Spring Canyon Coal Co., supra note 2, at 176 (This standard was cogently expressed in McPhie v. Industrial Commission, Utah, 567 P.2d 153, 155 (1977), where the court stated: "The time honored rule of law is that the construction of statutes by governmental agencies charged with their administration should be given considerable weight, — however, if it is made clearly to appear that a statute has been misconstrued or misapplied, it is the duty of the court to correct the same." [Quoting from Ostler v. Industrial Commission, 84 Utah 428, 36 P.2d 95 (1934)].
If an accident did not occur, the injury, whether purposely inflicted or not, cannot be compensated. The term "accident" is not defined by the statute, but this court has held it connotes an unanticipated, unintended, occurrence different from what would normally be expected to occur in the usual course of events. This basic definition was explained in Tavey v. Industrial Commission. In evaluating an injury resulting from the fainting spell of an employee, the court explained:
"Accident" is usually taken to mean an unforeseen happening or unexpected mishap. It has been defined by the court as "an event not within one's foresight and expectation resulting in a mishap causing injury."
"An event happening without any human agency, or if happening wholly or partly through human agency, an event which under the circumstances is unusual and unexpected by the person to whom it happened." (Citation excluded.)
It follows from the definition of "accident" that while the activity undertaken by the employee may be intentional, in order for the incident to fall within the confines of the term "accident," the result of the intentional activity must be unexpected or unforeseen. When a person slams his fist against a locked, stationary metal door, it is foreseeable and expected injury will result to his hand. Therefore, under the circumstances of this case, the harm which resulted from the intentional activity of Spackman was not unusual, unexpected, or unforeseen, and the event cannot be classified an accident. Because the event which caused the injury was not an accident, the injury does not fulfill the requirements of § 35-1-45, and compensation was unlawfully granted.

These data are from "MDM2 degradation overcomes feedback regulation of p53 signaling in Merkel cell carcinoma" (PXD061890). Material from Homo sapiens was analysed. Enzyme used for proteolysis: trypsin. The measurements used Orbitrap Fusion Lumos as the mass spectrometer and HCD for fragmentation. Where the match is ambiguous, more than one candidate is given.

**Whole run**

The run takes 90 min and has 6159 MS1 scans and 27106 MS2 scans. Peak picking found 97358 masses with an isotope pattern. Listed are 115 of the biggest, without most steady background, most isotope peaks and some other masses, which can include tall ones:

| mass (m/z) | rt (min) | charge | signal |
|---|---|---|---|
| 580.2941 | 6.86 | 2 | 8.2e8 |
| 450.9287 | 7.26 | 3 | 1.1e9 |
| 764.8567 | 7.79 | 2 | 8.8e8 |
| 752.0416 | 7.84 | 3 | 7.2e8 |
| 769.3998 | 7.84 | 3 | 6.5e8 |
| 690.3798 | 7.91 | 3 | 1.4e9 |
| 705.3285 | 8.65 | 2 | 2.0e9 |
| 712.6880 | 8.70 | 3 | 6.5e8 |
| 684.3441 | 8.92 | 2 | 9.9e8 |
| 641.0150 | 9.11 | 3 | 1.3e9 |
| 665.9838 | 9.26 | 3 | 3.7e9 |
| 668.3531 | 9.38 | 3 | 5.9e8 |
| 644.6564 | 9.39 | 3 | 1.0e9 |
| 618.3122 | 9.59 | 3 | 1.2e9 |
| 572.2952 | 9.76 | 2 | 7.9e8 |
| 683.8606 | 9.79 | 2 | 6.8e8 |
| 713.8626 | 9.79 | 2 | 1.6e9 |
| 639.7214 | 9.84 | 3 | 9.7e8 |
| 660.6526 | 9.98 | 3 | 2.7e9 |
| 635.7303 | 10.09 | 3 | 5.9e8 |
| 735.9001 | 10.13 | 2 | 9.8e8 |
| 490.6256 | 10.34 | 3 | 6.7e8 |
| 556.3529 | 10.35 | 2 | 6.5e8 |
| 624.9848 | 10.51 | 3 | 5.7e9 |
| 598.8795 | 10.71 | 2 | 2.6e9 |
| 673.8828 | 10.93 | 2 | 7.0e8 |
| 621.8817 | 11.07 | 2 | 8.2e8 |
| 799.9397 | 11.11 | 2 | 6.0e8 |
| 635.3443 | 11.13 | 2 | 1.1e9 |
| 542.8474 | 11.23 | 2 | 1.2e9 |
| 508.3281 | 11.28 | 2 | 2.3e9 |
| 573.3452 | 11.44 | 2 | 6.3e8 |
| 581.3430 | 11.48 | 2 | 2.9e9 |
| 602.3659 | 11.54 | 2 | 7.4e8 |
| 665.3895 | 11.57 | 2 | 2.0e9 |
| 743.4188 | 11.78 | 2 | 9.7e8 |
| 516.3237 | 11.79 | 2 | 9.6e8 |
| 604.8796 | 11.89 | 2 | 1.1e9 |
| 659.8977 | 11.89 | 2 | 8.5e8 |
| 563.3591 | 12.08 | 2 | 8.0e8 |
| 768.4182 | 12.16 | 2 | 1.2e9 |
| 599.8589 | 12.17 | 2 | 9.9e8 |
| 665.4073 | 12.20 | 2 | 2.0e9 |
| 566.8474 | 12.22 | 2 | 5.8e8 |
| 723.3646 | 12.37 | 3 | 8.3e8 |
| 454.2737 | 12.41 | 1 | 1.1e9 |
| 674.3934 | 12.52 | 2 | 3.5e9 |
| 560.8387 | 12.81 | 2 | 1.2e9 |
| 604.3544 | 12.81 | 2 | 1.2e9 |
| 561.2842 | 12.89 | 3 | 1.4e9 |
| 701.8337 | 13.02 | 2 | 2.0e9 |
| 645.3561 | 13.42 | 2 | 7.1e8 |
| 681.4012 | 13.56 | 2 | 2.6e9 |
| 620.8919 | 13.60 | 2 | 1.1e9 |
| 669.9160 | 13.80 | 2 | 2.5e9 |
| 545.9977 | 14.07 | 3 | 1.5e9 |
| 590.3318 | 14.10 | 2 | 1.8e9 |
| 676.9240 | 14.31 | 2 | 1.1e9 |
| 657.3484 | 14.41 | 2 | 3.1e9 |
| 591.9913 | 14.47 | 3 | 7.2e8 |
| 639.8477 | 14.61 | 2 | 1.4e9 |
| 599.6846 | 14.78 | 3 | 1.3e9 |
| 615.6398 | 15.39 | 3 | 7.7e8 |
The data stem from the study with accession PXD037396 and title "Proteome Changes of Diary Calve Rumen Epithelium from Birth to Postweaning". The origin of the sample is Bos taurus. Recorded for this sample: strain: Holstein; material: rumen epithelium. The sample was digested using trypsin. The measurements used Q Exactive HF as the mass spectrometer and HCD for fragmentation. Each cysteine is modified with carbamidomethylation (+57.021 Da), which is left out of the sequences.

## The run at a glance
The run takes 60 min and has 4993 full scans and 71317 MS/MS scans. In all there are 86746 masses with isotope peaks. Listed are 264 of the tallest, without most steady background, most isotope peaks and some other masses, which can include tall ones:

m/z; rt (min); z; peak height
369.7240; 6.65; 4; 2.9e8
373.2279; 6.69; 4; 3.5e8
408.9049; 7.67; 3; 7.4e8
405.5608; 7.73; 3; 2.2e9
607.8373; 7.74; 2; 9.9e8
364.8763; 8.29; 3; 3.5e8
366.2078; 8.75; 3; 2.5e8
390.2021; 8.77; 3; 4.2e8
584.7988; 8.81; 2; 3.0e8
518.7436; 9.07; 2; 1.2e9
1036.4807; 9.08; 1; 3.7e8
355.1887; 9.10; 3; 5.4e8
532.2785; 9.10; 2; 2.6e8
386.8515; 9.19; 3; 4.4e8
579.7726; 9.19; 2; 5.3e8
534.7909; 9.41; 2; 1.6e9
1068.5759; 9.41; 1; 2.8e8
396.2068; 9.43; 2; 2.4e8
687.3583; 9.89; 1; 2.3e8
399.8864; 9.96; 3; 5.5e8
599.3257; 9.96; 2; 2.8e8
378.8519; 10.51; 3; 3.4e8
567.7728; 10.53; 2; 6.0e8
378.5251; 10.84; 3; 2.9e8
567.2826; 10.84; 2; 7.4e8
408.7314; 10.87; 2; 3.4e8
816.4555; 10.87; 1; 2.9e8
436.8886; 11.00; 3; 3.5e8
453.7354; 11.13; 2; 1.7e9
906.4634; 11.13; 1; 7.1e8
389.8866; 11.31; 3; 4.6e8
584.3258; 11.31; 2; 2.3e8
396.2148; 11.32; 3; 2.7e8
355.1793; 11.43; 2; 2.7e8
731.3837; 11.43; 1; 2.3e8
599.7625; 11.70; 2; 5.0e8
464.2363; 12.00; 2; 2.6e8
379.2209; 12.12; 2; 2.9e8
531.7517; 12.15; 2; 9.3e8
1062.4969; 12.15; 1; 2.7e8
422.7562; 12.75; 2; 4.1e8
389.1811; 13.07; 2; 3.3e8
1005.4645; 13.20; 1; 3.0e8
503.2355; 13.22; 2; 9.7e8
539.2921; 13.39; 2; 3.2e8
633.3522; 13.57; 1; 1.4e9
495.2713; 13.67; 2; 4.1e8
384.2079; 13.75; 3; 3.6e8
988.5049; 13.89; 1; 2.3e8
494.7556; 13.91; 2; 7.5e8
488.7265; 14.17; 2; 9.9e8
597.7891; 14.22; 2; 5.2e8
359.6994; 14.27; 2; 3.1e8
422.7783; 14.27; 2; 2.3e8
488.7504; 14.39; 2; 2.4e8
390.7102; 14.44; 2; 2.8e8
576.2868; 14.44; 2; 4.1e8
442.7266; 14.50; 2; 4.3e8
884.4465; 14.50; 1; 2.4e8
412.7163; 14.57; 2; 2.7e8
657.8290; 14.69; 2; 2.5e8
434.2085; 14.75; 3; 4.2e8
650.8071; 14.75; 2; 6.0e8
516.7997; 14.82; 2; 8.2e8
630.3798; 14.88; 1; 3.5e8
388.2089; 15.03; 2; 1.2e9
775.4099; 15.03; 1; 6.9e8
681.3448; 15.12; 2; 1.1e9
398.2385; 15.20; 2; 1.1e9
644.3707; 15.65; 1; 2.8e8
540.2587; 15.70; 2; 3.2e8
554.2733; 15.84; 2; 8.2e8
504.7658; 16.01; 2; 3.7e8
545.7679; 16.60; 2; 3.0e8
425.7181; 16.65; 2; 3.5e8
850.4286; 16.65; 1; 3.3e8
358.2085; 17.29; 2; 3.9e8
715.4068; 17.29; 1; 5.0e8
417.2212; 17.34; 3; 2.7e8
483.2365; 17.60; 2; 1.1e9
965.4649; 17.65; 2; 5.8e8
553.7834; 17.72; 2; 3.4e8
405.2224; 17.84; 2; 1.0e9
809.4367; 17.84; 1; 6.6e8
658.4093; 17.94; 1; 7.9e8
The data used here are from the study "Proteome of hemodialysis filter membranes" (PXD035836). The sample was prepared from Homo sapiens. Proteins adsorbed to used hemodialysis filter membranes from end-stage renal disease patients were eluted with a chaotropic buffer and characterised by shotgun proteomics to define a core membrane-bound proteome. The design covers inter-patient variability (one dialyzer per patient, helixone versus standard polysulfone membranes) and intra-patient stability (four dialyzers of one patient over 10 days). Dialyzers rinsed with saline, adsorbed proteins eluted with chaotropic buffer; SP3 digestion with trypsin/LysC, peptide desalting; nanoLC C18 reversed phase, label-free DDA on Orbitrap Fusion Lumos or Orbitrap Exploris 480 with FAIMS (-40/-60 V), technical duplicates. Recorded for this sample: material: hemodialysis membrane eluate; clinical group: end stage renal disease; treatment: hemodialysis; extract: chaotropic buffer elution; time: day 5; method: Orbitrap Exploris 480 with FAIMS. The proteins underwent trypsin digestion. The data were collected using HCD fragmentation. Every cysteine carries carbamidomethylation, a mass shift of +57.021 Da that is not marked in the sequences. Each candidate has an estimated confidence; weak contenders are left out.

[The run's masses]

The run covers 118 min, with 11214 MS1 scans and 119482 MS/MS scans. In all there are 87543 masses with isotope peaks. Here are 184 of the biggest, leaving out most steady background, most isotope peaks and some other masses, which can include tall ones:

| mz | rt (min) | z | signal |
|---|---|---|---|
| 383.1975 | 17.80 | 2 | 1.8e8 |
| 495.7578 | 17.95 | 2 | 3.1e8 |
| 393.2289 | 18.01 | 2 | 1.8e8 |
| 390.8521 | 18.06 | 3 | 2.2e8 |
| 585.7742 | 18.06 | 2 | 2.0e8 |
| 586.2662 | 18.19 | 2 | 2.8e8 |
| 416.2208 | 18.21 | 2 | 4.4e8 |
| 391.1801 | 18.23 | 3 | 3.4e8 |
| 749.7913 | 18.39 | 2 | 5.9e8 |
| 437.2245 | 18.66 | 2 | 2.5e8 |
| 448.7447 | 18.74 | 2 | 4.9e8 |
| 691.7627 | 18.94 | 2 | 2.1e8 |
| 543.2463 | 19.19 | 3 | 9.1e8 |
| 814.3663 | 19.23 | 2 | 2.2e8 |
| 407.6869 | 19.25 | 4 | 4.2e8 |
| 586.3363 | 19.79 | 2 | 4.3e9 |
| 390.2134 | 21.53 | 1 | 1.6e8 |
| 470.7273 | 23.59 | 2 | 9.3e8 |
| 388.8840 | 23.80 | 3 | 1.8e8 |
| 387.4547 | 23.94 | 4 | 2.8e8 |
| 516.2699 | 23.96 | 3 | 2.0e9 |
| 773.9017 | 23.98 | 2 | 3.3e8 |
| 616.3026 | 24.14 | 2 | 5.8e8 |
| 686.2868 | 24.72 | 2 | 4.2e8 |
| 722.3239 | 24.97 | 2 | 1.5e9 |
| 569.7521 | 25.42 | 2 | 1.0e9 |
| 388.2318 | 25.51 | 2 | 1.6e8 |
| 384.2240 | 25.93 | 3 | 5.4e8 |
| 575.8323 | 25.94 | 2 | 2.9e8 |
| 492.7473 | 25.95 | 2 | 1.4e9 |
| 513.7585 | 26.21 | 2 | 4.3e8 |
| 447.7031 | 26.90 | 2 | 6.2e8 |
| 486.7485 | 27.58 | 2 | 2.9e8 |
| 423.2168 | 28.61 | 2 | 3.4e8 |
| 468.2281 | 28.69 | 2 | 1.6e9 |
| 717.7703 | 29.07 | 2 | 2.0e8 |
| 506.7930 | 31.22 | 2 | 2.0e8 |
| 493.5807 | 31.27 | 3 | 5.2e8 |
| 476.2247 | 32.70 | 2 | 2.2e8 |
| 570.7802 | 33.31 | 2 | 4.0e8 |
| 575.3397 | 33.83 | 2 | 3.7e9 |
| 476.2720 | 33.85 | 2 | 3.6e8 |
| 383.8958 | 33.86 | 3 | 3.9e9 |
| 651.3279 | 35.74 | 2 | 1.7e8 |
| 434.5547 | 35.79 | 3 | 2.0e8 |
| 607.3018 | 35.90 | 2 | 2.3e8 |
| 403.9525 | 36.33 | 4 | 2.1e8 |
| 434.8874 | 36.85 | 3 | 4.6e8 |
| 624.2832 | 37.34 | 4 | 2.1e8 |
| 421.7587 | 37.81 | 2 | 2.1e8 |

In Thomas D. Dee Memorial Hospital Assn. v. Industrial Commission, 104 Utah 61, 138 P.2d 233, 237 (1943), this court quoted approvingly from an article by Francis Bohlen entitled, "The Drafting of Workmen's Compensation Acts," 25 Harv.L.Rev. 328. Concerning the characteristics of "accident", the article explained: "`The test as whether an injury is unexpected and so if received on a single occasion occurs "by accident" is that the sufferer did not intend or expect the injury would on that particular occasion result from what he was doing. * * The element of unexpectedness inherent in the word "accident" is sufficiently supplied either if the incident itself is unusual, the act or conditions encountered abnormal, or if, though the act is usual and the conditions normal, it causes a harm unforeseen by him who suffers it.'"
WILKINS and HALL, JJ., concur.
STEWART, J., dissents.
I agree with the main opinion and with its analysis and conclusion that Mr. Spackman's injury was not accidental. I think it appropriate to make this additional comment about the finding of the Commission that the injury was not self-inflicted. Notwithstanding the statutory interdiction against this Court's reviewing the findings of fact, it is a fundamental concept of justice that there can be no valid finding of fact unless there is a reasonable basis in the evidence to support it. The undisputed evidence here would permit no other finding than that the injury was self-inflicted, and therefore, for that added reason it was not compensable, as expressly provided in the statute.
STEWART, J., dissents.